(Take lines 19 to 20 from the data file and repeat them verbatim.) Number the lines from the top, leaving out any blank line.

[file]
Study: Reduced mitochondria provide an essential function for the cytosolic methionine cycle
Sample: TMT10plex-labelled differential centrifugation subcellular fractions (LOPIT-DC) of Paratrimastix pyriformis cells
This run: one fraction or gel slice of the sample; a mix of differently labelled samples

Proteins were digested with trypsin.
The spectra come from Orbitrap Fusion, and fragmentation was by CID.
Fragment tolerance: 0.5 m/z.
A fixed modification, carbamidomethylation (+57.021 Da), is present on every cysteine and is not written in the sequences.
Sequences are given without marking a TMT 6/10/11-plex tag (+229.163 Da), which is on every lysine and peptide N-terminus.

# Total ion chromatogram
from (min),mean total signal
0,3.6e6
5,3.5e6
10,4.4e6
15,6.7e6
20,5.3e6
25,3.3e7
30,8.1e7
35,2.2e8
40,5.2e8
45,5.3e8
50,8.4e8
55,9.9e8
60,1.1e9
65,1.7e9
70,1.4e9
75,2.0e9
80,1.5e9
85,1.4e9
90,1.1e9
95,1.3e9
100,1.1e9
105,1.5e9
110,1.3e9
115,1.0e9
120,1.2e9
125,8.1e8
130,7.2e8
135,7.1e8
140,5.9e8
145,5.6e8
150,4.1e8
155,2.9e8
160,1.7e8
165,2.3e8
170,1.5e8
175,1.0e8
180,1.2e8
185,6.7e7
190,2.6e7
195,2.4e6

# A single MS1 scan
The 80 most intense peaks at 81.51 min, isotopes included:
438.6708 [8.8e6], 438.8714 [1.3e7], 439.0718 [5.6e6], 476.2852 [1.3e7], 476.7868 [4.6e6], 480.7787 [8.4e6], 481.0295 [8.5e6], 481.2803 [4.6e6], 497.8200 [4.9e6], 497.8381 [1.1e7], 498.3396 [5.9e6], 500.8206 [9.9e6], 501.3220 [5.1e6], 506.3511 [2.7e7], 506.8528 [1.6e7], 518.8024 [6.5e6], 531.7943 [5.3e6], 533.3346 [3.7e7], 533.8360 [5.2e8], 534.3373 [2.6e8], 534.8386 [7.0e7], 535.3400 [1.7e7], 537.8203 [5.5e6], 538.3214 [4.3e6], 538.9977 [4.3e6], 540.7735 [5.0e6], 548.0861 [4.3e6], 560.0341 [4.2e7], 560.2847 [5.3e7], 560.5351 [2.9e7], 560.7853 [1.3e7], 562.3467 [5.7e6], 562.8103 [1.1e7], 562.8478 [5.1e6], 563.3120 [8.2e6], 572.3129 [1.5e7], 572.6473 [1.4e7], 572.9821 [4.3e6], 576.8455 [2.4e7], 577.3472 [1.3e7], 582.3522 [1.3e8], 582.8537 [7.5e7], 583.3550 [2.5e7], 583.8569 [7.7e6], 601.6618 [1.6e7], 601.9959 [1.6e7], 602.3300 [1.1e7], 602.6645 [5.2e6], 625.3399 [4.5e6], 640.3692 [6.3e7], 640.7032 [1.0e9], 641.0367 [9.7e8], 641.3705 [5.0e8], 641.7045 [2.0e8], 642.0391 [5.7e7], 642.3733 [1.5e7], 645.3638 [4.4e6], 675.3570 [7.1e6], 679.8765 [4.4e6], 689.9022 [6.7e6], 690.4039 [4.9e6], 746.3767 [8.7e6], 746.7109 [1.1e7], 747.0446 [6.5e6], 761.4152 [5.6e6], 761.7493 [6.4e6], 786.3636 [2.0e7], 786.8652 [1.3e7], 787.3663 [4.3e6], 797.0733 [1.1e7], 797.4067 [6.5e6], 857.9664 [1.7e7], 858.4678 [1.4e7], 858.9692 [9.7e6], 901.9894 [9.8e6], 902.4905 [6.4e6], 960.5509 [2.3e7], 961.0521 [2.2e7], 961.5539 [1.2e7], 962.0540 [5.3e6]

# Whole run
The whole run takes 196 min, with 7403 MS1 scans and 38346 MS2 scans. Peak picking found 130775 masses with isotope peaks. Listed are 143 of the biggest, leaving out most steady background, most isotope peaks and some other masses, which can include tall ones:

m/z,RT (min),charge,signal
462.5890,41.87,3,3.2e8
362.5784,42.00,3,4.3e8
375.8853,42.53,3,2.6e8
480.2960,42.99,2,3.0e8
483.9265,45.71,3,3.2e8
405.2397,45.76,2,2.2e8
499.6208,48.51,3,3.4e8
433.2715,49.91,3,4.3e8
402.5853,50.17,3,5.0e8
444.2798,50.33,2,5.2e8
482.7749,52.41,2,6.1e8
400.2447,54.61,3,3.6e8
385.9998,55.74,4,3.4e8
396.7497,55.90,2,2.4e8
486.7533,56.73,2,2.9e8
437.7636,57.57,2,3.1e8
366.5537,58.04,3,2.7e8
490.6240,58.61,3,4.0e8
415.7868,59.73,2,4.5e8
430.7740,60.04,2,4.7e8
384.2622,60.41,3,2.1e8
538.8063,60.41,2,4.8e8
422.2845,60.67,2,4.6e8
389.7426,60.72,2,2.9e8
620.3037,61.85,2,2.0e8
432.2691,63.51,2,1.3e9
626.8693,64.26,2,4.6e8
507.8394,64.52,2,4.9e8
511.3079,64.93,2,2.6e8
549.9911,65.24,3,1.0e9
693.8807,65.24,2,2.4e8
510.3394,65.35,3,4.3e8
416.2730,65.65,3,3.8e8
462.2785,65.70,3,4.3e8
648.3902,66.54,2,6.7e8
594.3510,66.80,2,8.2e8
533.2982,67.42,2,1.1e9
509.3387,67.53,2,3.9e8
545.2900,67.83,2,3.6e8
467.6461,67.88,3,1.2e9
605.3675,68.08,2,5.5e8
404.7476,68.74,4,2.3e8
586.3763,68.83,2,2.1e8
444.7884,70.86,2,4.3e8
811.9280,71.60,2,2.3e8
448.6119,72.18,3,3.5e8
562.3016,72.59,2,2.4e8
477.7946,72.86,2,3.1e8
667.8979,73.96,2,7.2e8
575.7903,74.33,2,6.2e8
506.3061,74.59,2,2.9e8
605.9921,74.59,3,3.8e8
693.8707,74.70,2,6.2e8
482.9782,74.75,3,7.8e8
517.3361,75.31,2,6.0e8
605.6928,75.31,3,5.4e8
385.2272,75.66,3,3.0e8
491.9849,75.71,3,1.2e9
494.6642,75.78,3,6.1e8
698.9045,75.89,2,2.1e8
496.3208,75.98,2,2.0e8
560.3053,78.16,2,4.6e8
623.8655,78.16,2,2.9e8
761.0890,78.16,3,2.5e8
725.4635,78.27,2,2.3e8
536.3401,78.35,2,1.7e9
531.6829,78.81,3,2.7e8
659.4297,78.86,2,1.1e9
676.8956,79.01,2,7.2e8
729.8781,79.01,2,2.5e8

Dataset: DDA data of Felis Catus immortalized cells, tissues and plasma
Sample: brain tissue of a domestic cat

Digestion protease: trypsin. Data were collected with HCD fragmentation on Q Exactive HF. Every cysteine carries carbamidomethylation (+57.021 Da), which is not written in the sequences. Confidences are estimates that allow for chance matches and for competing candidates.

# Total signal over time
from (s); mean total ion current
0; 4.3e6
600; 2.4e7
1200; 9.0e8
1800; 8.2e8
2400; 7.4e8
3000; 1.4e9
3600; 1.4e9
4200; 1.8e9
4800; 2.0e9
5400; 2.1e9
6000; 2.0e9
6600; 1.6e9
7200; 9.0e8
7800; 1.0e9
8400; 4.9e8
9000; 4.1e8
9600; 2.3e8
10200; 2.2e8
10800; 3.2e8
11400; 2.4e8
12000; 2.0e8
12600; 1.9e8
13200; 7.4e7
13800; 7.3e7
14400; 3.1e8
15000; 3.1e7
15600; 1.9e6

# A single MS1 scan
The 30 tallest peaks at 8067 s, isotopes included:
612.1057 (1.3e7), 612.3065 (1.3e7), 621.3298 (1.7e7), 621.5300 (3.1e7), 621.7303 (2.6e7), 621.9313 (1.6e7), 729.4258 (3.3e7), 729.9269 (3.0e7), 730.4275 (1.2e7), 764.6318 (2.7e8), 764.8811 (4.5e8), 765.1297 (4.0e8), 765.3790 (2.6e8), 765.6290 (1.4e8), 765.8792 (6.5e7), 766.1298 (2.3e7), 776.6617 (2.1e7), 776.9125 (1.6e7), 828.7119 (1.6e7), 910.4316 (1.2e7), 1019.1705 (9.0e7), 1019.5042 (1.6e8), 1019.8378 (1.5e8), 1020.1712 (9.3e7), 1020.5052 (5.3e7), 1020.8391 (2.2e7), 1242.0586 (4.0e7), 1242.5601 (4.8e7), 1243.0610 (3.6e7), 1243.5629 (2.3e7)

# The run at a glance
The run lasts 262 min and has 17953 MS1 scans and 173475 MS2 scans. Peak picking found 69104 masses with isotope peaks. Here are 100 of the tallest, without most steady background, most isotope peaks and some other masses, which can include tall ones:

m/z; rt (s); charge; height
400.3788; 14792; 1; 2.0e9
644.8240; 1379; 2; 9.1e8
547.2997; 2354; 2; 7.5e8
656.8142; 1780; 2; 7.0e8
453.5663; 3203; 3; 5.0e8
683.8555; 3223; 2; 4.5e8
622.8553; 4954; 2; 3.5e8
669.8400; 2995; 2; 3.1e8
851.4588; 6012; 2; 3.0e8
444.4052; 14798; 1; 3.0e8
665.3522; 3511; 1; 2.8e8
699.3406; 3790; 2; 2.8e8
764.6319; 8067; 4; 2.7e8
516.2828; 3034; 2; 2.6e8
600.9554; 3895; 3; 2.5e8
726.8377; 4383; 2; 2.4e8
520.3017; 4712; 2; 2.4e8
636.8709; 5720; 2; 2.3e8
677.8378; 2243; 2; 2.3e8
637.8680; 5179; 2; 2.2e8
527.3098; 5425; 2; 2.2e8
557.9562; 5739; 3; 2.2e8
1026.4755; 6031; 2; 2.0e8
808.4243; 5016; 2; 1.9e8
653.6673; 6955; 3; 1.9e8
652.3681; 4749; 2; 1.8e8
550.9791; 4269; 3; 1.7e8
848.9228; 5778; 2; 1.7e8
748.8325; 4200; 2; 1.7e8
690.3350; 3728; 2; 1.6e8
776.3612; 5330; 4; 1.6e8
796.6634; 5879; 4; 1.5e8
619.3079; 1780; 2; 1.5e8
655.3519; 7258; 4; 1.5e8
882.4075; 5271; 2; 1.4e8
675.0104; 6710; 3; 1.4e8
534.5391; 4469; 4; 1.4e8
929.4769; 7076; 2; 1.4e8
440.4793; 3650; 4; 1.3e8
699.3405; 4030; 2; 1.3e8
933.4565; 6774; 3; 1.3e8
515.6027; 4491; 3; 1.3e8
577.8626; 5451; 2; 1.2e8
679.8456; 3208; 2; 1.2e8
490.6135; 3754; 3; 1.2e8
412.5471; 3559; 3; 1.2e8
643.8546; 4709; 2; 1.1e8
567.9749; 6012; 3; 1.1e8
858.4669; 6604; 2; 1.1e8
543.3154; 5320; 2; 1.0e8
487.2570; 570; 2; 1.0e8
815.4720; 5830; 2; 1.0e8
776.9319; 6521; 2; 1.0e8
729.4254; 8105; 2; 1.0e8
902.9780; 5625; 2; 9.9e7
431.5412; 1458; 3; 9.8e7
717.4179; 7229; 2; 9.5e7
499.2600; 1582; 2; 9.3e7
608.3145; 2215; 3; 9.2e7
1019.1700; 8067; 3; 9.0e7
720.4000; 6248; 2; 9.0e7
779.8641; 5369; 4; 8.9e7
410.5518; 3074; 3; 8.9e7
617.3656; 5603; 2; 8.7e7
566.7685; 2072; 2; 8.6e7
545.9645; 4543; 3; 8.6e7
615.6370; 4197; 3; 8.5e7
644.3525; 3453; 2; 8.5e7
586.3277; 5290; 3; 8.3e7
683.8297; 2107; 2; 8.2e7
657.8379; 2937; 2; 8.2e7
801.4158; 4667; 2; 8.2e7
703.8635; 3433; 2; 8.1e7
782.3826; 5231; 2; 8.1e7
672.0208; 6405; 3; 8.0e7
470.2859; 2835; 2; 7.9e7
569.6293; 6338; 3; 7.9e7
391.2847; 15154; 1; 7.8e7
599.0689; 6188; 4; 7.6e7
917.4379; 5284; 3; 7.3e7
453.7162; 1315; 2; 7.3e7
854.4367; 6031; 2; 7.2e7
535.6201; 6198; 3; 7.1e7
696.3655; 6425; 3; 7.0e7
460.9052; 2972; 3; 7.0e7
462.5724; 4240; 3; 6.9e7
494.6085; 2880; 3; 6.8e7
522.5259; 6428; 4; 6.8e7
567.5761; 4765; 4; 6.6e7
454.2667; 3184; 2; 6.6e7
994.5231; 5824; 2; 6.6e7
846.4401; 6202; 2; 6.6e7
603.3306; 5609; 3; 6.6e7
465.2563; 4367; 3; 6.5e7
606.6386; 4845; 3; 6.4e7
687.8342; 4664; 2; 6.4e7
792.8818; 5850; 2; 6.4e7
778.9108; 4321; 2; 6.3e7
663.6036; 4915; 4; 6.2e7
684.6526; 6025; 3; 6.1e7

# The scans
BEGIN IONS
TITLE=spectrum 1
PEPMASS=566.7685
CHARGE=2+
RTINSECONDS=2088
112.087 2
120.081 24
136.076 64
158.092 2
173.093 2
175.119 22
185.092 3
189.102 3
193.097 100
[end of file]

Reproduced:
40,5.2e8
45,5.3e8